What inspired you to create IMMI? 

I was working in private philanthropy, funding social enterprises throughout South East Asia and living in Manila, where I saw firsthand the lack of access to education that women and girls had.

Around the same time I had come off hormonal birth control and was on my own journey of getting to know my body and cycle.

I was very concerned with the privacy limitations of the period tracking apps, so I set out to create a solution that mitigated my worries, and was accessible to women and girls everywhere. 

Sarah Cottee, founder and CEO of IMMI

My passion for women’s health, however, runs in the family. My grandmother, an Irish midwife living in Liverpool, taught women in the local community about cycles and fertility, and worked closely with the University of Birmingham on early, pioneering research they were doing in this space. 

As you were building IMMI, what was the need you identified?

It was two fold; the average age that girls download period tracking apps is 21, and considering they start their periods around age 12, this is a huge gap where they’re not learning about their body, their emotions and their mental health in relation to their cycle.

Secondly, I kept hearing that people who were using apps were either fed up with how much data they were being asked to enter and experiencing “app fatigue”, or concerned with their data being stored on the cloud.

Consumers wanted something low-lift, smart, but that enabled them to keep their data private.

What makes IMMI different?

It doesn’t require an app and all the data is locally stored on the tracker itself, however it’s still “smart”.

We’ve increased the memory so it stores each cycle data, and our algorithm continuously calculates a rolling average. This means that your tracker learns your unique average cycle length making the period predictions more accurate over time.

You also have the ability to “reset” the tracker and clear its memory if needed. With our new design, you can attach it to your keys, purse or bag so that it’s always with you.

People may be thinking ‘How is IMMI helping women better understand their bodies’. What’s your response to that?  

IMMI is designed to empower women by simplifying how they track and understand their menstrual cycles. We started by asking, “Why is it easier to know the date on the calendar than the day of your menstrual cycle?”

Our goal is to make tracking your menstrual cycle as straightforward as checking the time and date. By providing a tool that integrates this aspect of health into daily life, IMMI empowers women to recognise their body’s own unique signals, and gain a deeper understanding of themselves throughout their reproductive years.  

How would you describe the impact and importance of your work?

In a time where women’s health data is being weaponised, providing an option that puts privacy first is vital. IMMI allows women to track and learn about their cycle without any concerns that their data might be shared with a third party.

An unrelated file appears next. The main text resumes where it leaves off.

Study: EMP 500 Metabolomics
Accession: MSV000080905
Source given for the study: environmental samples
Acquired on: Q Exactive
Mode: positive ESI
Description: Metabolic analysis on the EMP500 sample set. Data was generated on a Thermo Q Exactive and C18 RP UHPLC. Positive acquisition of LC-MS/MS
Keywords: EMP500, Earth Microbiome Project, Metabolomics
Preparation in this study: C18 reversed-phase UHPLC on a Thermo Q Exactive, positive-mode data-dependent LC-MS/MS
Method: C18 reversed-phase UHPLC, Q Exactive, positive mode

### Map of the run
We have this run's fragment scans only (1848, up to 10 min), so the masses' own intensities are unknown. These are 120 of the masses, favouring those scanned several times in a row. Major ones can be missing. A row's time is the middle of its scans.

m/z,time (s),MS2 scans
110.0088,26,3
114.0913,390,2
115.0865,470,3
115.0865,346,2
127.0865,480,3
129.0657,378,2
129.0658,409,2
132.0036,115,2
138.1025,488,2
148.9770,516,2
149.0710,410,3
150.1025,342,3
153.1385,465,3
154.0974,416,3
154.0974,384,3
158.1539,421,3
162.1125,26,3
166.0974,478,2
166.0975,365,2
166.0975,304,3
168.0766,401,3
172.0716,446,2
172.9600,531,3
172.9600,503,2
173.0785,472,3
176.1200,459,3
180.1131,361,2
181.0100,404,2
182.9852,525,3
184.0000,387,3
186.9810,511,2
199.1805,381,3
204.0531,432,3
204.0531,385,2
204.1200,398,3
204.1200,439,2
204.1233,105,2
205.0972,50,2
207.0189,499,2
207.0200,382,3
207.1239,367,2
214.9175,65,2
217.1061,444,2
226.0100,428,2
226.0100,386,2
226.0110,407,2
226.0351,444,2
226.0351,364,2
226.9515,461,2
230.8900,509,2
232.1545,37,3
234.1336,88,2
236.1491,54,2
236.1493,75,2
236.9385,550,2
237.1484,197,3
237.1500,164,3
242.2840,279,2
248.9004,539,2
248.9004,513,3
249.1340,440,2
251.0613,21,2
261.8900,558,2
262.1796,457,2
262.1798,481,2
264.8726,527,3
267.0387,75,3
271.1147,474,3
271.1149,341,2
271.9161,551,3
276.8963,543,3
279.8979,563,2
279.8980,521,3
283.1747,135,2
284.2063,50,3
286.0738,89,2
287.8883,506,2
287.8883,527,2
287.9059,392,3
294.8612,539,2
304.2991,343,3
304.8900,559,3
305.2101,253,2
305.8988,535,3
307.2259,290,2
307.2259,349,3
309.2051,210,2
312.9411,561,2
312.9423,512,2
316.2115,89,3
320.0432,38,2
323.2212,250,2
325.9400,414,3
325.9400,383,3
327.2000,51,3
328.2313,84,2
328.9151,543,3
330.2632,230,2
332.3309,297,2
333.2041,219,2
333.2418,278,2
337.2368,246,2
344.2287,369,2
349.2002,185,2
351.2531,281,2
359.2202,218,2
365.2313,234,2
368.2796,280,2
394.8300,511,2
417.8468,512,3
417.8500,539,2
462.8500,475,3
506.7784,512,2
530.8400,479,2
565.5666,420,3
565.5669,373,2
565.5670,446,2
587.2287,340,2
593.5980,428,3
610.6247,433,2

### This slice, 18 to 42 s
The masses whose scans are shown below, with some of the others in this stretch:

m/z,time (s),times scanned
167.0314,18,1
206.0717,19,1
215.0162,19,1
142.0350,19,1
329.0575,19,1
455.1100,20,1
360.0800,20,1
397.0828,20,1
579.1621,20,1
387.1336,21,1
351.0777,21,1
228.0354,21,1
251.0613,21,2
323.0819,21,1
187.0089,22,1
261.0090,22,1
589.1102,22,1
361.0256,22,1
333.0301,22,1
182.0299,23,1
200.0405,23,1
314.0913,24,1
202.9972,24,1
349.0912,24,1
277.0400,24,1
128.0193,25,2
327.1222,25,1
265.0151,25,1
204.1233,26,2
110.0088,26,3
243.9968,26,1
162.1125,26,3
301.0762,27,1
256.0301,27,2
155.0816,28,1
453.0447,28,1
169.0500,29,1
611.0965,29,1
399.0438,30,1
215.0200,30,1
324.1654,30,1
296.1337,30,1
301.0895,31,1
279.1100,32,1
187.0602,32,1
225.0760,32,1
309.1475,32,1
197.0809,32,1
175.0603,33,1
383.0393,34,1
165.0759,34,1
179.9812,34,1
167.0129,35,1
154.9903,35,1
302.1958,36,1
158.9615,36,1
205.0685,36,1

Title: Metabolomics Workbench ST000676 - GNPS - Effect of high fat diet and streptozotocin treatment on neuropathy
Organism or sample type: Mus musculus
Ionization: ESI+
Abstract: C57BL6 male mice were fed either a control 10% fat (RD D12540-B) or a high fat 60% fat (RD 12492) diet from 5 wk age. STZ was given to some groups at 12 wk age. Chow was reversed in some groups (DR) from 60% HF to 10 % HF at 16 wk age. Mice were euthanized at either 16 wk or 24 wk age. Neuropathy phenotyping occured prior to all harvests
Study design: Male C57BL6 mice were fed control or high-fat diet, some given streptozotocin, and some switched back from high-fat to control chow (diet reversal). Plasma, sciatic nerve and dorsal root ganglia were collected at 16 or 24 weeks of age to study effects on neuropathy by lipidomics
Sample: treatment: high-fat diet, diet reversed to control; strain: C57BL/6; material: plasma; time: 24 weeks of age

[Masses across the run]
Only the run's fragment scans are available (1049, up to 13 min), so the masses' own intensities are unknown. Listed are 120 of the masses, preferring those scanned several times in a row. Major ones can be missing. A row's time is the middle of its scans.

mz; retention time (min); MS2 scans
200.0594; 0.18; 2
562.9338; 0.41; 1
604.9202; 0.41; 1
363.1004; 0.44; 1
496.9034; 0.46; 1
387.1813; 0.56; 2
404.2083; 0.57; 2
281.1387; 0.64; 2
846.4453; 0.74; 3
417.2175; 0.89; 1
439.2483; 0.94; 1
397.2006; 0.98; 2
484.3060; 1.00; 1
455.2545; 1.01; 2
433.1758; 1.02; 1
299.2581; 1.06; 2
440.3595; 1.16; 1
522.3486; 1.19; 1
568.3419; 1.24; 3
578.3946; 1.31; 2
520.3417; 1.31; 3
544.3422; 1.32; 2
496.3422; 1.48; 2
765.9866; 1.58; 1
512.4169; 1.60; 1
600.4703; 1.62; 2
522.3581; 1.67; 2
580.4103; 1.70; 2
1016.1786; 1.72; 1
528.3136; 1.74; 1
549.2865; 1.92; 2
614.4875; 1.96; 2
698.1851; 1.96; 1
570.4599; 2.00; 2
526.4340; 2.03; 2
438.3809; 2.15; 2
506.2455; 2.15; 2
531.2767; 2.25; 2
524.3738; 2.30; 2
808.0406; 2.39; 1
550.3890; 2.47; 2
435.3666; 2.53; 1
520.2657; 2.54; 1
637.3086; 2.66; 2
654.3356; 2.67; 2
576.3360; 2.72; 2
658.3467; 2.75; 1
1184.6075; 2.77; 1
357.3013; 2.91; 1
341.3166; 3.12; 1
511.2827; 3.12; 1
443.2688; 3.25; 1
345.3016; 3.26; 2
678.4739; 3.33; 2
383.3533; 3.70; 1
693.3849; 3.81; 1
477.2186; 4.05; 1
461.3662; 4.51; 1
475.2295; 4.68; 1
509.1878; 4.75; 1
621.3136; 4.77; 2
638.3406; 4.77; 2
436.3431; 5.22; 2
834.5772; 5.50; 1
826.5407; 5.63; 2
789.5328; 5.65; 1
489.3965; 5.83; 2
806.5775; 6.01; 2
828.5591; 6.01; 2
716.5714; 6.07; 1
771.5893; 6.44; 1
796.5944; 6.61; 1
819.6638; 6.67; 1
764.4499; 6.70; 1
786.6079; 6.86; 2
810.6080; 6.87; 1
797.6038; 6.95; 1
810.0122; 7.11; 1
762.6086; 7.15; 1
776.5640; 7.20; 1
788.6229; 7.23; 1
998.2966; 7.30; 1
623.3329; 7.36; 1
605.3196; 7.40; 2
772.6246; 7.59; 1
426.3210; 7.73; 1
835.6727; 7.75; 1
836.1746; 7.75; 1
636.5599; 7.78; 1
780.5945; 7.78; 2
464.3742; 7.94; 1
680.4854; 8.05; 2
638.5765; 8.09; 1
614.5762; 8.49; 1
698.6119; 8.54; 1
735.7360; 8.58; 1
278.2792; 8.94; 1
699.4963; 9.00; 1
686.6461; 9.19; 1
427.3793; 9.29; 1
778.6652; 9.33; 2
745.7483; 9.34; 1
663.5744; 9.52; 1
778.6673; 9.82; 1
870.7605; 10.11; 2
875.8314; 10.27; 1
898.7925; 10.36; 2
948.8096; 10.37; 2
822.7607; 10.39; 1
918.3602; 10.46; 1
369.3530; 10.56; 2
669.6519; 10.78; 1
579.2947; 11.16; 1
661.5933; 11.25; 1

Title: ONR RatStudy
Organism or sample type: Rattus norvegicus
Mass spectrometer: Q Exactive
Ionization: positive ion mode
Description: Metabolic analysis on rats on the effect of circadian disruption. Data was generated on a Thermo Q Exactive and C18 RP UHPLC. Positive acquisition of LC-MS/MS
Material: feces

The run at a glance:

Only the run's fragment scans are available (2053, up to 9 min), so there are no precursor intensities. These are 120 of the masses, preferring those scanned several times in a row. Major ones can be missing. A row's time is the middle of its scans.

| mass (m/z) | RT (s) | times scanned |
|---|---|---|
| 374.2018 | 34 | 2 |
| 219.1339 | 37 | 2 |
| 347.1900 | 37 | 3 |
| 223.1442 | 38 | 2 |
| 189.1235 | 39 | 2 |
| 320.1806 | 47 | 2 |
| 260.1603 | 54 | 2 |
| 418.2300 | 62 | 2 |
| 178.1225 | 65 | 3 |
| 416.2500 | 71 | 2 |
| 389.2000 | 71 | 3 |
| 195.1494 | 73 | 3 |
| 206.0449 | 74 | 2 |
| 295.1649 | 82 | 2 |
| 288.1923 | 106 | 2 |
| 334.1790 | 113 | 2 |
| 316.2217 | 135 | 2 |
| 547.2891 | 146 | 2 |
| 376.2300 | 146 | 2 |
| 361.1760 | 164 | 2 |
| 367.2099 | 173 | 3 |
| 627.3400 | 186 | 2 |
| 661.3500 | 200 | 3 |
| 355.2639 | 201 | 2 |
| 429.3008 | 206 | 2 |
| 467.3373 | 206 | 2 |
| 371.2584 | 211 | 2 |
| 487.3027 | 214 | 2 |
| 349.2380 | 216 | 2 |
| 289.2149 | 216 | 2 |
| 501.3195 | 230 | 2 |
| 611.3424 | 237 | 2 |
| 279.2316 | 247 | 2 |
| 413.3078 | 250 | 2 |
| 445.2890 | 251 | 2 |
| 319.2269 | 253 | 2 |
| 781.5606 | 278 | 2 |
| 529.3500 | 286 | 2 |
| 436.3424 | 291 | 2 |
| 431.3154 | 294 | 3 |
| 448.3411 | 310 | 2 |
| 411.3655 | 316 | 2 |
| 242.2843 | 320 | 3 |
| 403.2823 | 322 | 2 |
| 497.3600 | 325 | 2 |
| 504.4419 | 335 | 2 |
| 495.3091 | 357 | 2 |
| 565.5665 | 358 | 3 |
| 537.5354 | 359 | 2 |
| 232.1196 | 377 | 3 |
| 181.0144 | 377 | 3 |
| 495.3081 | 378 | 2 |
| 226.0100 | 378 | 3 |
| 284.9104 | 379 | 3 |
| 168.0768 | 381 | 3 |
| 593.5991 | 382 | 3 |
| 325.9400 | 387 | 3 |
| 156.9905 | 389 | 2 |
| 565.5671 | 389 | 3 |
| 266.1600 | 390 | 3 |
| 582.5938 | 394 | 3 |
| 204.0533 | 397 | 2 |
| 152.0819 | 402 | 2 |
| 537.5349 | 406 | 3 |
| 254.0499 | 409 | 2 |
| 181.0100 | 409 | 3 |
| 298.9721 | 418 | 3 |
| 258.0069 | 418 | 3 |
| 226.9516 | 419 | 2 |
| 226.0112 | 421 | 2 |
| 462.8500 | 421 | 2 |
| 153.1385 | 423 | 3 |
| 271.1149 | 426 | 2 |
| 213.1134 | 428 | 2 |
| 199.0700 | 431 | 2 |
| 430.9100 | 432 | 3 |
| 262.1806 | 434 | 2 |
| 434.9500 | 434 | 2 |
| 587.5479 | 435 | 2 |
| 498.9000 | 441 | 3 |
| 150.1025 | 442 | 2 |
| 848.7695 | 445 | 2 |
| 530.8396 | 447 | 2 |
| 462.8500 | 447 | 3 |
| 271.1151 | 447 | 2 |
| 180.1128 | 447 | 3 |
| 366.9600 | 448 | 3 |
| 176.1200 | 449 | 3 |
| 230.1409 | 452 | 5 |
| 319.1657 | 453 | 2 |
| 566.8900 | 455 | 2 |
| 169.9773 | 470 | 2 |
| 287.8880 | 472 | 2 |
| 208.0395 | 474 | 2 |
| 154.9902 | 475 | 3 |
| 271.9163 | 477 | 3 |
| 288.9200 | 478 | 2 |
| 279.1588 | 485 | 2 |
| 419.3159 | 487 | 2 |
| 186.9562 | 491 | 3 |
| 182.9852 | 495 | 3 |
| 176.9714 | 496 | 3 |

Furthermore, we worked with one of the UN Agencies to conduct a pilot and see the impact of IMMI on girls in emerging markets who don’t have access to accurate, trustworthy information, leaving them vulnerable to, social exclusion, dropping out of school or unplanned pregnancy.

Over the six months of the trial, the proportion of women and girls who said they knew the expected start date of their period leaped from 58 per cent to 81 per cent in the Republic of Moldova, and from 47 per cent to 82 per cent in Burkina Faso.

Girls reported a significant decrease in anxiety from having this information accessible, and others said they were finally able to talk to their mum about this topic. 

What is the best part about building IMMI and being an entrepreneur in this space? 

Meeting incredible innovators! I get to meet the most inspiring men and women all over the world who are pushing forward the female health agenda and providing solutions that are truly novel and useful, allowing women to lead a more integrated and empowered life.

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#FromBerlinWithSolidarity: period tracking app Clue on reproductive rights and data privacy

Femtech World sat down with Clue chief product officer, Rhiannon White, to find out more about the company’s latest campaign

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To mark the one-year anniversary of the overturning of Roe v Wade, the German period tracking app Clue has launched a powerful campaign.

From Berlin With Solidarity, a passion project by American Clue users and advertising creatives Amy Char, Heather Patterson, and Ashley Milhollin, aimed to bring attention to the very real fear of reproductive surveillance faced by women in US states where the loss of reproductive rights means people are afraid their health data could be used to prosecute them for seeking abortion.

The campaign, which featured bold billboards in the US and humorous posters in Berlin, was, in co-CEO Audrey Tsang’s words, directed at sparking a conversation about the importance of privacy rights for equal healthcare.